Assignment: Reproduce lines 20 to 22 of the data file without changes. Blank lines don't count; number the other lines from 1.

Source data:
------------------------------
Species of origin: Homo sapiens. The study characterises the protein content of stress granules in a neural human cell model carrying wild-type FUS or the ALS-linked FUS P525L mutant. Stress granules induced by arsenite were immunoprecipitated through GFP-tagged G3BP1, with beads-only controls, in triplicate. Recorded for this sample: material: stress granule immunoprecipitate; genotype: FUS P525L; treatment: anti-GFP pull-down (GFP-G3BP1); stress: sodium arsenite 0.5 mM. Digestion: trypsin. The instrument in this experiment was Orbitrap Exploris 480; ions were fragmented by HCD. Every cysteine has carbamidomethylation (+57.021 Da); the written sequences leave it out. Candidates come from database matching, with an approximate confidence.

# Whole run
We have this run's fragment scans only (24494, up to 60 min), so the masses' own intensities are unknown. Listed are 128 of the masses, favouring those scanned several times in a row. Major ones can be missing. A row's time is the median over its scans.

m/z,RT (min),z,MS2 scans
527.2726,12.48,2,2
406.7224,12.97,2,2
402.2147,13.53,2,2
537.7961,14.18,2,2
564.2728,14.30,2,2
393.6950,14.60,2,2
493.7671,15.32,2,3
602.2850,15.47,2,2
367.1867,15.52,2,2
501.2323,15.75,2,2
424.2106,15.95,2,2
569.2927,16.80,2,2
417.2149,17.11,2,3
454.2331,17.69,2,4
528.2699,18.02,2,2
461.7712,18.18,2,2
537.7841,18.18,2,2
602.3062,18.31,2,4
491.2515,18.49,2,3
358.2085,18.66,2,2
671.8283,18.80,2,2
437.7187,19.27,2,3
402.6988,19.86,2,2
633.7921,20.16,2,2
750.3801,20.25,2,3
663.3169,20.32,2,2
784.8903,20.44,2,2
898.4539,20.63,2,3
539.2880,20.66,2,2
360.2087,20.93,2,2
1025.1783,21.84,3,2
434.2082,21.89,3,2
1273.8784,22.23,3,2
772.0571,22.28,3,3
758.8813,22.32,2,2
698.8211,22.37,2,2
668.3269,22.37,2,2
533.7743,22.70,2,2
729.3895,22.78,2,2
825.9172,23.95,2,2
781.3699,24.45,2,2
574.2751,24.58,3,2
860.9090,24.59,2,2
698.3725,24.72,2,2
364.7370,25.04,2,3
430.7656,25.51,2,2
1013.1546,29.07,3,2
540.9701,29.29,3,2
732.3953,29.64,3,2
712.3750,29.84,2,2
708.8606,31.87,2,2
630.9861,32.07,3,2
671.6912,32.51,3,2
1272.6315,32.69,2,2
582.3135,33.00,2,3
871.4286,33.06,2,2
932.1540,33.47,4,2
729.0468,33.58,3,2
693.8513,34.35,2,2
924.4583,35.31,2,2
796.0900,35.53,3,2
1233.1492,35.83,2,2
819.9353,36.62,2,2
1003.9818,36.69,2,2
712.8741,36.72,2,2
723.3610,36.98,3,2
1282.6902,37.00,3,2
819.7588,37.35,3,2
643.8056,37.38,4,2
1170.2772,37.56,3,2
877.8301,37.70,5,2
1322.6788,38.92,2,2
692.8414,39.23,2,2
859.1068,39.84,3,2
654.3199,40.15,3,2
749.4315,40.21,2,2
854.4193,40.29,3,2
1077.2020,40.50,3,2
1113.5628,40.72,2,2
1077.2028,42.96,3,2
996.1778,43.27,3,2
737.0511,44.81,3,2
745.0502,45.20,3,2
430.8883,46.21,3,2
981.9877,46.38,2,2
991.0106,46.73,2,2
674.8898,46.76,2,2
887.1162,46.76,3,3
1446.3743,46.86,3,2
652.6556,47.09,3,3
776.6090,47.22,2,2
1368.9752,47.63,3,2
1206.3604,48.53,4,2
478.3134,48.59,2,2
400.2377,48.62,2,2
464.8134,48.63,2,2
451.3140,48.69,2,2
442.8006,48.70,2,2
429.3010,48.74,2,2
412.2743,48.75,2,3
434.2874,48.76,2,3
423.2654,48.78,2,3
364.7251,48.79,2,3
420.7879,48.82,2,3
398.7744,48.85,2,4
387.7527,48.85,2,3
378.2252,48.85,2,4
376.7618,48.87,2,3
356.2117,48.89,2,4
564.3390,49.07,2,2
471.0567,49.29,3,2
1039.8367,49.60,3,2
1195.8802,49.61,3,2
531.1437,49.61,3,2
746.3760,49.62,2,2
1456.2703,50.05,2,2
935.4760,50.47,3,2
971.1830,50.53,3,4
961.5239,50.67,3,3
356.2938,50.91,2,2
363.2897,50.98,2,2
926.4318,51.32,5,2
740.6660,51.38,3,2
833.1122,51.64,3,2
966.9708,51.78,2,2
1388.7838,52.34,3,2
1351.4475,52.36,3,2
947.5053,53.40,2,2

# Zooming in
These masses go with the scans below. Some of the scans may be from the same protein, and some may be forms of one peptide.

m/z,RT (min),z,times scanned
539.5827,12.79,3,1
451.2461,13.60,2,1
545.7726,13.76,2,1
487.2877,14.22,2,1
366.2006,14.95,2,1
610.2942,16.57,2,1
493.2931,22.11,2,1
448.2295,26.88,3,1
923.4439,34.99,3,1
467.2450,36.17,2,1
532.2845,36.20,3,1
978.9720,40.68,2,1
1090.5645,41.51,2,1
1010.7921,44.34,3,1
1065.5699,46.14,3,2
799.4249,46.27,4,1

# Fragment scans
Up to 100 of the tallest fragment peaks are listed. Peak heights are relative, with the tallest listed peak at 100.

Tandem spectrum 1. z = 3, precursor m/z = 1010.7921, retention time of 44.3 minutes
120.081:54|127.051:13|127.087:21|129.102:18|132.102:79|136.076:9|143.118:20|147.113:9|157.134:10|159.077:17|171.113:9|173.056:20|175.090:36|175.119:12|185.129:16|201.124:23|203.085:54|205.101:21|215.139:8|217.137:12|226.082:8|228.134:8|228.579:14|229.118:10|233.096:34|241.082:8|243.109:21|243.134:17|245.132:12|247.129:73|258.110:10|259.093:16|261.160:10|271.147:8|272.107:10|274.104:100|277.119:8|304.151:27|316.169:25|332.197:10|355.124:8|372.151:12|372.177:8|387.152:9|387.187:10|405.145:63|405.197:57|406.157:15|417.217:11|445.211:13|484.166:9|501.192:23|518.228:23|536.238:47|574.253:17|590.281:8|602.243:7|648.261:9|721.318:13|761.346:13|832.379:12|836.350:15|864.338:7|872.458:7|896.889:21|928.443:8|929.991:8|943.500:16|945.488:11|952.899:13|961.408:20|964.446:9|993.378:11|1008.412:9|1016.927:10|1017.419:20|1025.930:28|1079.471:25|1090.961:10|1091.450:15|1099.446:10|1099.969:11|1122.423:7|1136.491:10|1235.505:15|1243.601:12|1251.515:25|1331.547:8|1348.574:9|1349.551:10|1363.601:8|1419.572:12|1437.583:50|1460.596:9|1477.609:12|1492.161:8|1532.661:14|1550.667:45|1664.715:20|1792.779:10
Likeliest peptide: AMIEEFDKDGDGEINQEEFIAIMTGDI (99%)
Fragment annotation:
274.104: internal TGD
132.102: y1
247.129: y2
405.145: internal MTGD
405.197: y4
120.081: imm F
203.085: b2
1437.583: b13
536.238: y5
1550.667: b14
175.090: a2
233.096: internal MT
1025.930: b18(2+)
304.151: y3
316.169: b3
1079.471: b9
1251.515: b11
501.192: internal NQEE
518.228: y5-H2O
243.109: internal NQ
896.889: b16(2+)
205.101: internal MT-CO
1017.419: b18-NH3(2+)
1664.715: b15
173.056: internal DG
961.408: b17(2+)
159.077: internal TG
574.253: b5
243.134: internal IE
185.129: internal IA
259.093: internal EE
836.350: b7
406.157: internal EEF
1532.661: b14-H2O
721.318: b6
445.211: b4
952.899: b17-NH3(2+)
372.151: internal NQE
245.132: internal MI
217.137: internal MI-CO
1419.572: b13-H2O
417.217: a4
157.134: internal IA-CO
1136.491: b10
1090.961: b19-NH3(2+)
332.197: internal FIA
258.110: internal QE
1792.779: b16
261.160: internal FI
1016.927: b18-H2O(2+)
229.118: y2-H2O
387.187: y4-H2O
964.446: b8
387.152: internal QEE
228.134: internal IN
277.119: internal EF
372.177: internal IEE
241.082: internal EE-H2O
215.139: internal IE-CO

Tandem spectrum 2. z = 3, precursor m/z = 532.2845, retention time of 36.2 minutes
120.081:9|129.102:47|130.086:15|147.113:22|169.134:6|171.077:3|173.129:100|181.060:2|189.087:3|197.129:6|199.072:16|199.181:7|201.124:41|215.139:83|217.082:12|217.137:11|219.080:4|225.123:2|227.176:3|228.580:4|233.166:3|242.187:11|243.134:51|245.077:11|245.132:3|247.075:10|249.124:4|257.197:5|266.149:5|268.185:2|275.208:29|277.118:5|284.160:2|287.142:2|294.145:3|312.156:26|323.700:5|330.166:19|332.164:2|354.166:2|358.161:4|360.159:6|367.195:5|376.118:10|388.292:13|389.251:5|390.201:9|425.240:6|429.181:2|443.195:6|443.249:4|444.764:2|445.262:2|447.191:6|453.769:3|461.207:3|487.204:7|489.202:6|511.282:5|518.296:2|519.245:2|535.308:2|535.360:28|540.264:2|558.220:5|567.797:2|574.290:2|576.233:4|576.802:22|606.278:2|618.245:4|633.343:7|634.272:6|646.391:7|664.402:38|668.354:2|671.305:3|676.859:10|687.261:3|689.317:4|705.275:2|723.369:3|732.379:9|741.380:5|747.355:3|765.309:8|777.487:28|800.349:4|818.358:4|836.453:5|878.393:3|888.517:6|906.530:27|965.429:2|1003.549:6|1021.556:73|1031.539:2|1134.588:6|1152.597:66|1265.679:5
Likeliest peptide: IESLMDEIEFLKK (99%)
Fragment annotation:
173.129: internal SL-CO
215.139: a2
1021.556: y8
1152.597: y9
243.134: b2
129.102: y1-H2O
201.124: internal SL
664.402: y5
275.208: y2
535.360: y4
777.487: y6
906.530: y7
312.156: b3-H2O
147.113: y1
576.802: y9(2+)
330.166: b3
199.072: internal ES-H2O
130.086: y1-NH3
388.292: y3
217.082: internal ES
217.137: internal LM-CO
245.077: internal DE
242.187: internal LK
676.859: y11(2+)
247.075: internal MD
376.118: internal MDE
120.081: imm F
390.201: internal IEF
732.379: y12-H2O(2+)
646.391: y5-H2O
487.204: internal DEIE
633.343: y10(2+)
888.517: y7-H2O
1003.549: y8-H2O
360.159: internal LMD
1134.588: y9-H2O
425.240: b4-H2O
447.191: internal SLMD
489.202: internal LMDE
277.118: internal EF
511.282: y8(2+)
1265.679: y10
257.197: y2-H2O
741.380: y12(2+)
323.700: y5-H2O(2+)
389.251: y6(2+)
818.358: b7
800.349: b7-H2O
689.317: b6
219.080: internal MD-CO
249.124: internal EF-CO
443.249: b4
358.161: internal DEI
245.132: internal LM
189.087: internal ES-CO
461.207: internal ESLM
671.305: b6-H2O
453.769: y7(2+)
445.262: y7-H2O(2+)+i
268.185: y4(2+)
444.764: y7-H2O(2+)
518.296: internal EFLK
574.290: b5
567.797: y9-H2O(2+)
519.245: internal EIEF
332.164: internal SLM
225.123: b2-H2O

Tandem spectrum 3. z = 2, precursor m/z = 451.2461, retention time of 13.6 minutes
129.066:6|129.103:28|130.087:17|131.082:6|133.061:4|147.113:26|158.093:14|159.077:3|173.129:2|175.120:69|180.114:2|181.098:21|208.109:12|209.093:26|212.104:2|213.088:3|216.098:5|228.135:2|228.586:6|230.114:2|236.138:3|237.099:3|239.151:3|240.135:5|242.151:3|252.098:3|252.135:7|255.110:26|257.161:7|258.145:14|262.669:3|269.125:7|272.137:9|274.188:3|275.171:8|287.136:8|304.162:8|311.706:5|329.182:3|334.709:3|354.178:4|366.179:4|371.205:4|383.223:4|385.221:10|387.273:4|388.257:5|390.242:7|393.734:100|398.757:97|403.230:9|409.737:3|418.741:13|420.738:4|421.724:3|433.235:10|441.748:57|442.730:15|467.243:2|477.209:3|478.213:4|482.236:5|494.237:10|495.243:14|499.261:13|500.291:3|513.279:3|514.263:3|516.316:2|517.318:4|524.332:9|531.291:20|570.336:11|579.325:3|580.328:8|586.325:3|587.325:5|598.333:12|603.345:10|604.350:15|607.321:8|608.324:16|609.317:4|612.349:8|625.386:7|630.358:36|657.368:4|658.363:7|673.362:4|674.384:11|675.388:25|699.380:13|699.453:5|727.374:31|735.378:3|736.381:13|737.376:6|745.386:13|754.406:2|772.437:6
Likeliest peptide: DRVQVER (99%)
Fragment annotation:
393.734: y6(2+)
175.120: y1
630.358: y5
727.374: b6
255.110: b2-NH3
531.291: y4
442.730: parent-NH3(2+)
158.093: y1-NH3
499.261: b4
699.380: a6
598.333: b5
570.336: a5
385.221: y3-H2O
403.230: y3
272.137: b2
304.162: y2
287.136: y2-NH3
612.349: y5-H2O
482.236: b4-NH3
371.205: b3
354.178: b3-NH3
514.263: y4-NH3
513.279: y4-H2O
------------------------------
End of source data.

461.7712,18.18,2,2
537.7841,18.18,2,2
602.3062,18.31,2,4